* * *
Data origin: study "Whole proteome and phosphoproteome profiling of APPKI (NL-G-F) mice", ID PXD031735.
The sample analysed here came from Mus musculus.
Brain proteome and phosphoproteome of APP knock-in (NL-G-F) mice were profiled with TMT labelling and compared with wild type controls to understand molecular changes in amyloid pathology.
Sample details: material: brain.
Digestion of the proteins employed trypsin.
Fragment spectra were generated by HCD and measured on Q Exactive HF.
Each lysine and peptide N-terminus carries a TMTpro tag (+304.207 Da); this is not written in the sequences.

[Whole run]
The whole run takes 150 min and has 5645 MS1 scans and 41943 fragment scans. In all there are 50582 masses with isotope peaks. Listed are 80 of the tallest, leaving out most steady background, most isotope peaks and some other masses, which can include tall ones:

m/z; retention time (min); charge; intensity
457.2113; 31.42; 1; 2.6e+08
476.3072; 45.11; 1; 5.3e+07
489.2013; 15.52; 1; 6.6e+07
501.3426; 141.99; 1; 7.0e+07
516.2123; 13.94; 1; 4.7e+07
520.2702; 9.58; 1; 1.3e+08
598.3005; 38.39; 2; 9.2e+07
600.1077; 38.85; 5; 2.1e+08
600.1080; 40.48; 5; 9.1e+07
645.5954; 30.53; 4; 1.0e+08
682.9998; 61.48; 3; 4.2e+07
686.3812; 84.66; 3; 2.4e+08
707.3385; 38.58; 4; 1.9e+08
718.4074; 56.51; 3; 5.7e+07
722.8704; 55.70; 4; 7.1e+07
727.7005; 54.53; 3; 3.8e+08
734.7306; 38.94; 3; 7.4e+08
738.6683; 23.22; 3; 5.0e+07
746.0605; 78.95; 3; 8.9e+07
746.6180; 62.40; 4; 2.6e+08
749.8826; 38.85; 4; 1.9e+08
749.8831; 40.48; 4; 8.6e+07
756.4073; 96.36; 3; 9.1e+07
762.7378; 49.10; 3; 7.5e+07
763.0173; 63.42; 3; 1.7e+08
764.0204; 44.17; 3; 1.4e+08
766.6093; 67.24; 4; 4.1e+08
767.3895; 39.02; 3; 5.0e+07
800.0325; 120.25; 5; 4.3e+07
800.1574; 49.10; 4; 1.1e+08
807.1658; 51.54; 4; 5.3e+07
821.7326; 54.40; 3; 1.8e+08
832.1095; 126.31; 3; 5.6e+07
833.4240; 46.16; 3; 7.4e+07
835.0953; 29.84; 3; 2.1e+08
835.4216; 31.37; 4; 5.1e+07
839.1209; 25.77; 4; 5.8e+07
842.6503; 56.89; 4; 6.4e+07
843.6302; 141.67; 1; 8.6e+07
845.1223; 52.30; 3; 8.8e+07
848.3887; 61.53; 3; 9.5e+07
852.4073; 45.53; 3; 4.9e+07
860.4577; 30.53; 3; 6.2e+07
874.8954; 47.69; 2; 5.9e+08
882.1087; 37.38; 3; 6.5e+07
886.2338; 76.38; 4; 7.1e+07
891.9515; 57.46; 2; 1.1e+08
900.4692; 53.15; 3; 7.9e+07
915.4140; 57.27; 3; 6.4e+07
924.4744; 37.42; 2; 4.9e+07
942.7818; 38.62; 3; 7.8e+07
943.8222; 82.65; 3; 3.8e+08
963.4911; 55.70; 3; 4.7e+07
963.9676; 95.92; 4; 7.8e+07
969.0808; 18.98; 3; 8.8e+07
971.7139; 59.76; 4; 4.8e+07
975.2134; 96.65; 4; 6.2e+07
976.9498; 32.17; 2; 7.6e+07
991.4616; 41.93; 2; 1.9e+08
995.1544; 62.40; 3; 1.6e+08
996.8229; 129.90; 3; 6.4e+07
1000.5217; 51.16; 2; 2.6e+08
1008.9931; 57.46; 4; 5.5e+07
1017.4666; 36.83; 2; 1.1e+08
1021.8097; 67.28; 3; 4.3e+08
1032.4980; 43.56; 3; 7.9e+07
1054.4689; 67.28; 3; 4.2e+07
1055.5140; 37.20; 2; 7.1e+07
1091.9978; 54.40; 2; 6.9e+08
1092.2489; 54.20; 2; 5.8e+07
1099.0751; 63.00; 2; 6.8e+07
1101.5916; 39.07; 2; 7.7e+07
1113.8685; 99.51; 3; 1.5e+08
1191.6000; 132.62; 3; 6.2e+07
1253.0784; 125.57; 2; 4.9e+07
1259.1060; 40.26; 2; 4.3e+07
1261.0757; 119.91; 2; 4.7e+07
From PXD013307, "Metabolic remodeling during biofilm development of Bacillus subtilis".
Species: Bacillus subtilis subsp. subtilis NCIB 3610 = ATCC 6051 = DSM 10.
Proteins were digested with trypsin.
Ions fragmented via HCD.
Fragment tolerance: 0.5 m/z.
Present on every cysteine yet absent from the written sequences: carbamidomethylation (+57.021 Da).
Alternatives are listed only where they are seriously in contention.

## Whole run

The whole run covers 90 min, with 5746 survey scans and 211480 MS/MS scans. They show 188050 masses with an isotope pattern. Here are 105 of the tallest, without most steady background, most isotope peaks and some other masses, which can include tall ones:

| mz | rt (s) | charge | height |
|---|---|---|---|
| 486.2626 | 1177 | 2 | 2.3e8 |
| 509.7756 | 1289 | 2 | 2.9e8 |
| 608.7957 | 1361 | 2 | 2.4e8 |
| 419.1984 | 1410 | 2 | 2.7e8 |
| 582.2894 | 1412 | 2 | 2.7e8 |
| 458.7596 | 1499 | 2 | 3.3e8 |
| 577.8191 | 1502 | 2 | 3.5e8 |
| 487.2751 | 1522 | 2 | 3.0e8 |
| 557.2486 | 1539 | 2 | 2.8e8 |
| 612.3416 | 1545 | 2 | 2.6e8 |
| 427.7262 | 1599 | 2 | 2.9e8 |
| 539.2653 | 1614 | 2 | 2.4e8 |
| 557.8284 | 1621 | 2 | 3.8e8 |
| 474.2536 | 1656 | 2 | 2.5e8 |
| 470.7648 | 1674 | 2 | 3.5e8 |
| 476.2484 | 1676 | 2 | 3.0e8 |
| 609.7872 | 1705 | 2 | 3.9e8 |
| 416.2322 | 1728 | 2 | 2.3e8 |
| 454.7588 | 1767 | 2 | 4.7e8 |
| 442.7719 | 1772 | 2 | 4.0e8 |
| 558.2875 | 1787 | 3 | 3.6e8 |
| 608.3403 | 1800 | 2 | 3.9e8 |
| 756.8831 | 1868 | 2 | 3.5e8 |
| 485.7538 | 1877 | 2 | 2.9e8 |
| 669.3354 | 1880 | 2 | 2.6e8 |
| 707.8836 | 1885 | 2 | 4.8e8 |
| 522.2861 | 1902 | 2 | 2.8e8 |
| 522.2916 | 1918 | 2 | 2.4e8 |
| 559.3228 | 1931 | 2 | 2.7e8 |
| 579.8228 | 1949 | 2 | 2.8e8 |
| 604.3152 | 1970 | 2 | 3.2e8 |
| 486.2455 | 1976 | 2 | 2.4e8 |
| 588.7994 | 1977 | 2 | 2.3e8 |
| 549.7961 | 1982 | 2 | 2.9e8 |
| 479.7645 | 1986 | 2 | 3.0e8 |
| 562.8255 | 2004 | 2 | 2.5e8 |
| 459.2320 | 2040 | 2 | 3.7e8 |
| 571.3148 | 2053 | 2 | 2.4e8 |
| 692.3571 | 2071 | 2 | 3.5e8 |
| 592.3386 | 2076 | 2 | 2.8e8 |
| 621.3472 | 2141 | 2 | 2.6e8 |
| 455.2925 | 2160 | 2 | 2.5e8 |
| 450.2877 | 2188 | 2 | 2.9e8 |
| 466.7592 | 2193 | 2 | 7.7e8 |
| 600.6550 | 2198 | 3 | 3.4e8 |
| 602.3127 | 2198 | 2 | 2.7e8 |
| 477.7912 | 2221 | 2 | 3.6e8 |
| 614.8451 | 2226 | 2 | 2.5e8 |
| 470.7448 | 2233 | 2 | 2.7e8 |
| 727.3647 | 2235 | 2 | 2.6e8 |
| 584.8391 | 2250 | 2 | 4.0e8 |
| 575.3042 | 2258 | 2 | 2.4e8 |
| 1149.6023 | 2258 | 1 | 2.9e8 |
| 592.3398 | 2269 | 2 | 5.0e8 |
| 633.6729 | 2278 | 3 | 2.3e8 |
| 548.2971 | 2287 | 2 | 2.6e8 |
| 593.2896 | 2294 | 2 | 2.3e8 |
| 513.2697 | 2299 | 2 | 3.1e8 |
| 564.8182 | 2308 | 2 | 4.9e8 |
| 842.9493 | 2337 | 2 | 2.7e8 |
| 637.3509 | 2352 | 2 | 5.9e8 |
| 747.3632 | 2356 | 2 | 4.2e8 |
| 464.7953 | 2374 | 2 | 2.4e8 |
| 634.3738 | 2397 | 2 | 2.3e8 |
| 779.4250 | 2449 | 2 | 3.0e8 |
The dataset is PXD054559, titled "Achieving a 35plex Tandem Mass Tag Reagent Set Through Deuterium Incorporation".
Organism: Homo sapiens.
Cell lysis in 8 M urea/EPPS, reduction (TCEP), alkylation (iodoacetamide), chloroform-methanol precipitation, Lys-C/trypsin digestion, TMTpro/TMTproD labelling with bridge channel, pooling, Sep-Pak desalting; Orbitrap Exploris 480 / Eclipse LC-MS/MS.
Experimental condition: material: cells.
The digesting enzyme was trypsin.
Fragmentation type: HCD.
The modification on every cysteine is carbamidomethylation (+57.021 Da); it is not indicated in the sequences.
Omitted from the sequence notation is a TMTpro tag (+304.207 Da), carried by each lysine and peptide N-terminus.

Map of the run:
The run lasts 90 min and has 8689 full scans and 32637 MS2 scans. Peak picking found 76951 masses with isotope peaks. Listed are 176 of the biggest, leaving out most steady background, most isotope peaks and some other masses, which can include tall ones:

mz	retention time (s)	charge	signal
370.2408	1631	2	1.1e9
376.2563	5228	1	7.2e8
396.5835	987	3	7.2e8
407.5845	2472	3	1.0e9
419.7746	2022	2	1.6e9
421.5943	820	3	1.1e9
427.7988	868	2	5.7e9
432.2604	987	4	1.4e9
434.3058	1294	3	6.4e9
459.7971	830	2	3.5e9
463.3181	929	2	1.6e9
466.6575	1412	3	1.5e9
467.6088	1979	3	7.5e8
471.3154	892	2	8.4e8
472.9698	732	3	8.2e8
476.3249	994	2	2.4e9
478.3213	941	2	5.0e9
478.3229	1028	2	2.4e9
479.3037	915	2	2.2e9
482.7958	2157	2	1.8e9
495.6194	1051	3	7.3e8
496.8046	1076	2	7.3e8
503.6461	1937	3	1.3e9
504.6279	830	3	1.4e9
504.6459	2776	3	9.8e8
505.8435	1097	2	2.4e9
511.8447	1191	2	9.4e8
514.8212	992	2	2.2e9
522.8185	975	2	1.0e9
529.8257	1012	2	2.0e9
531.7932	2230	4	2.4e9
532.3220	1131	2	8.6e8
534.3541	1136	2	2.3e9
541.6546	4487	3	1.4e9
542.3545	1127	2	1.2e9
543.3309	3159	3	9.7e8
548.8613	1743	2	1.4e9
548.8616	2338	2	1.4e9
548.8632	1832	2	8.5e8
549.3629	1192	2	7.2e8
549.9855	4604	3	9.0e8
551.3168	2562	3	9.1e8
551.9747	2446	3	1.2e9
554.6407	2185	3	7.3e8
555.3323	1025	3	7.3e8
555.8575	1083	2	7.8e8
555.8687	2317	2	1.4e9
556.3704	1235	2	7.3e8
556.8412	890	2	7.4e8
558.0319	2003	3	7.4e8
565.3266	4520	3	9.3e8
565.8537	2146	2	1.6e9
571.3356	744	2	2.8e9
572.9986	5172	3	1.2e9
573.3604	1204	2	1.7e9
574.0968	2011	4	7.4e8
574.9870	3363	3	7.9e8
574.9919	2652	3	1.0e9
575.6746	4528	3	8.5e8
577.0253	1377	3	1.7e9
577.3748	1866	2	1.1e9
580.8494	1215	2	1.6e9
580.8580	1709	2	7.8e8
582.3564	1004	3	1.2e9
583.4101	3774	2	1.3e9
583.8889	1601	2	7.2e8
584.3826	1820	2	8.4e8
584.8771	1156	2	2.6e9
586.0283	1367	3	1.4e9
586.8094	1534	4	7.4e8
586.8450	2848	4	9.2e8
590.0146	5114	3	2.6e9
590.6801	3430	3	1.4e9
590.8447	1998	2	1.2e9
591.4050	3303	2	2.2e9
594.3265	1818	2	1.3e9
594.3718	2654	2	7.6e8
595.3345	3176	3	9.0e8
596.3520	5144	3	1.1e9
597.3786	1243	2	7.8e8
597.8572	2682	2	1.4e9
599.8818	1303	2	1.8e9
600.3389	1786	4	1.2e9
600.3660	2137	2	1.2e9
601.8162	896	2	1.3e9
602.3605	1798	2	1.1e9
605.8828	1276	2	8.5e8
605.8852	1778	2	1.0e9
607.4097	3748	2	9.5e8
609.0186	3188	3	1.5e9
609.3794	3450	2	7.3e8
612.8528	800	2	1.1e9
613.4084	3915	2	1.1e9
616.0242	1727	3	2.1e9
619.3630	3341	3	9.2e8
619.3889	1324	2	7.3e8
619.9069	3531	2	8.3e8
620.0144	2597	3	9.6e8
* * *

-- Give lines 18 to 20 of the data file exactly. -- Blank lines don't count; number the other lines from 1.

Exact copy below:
600.1077; 38.85; 5; 2.1e+08
600.1080; 40.48; 5; 9.1e+07
645.5954; 30.53; 4; 1.0e+08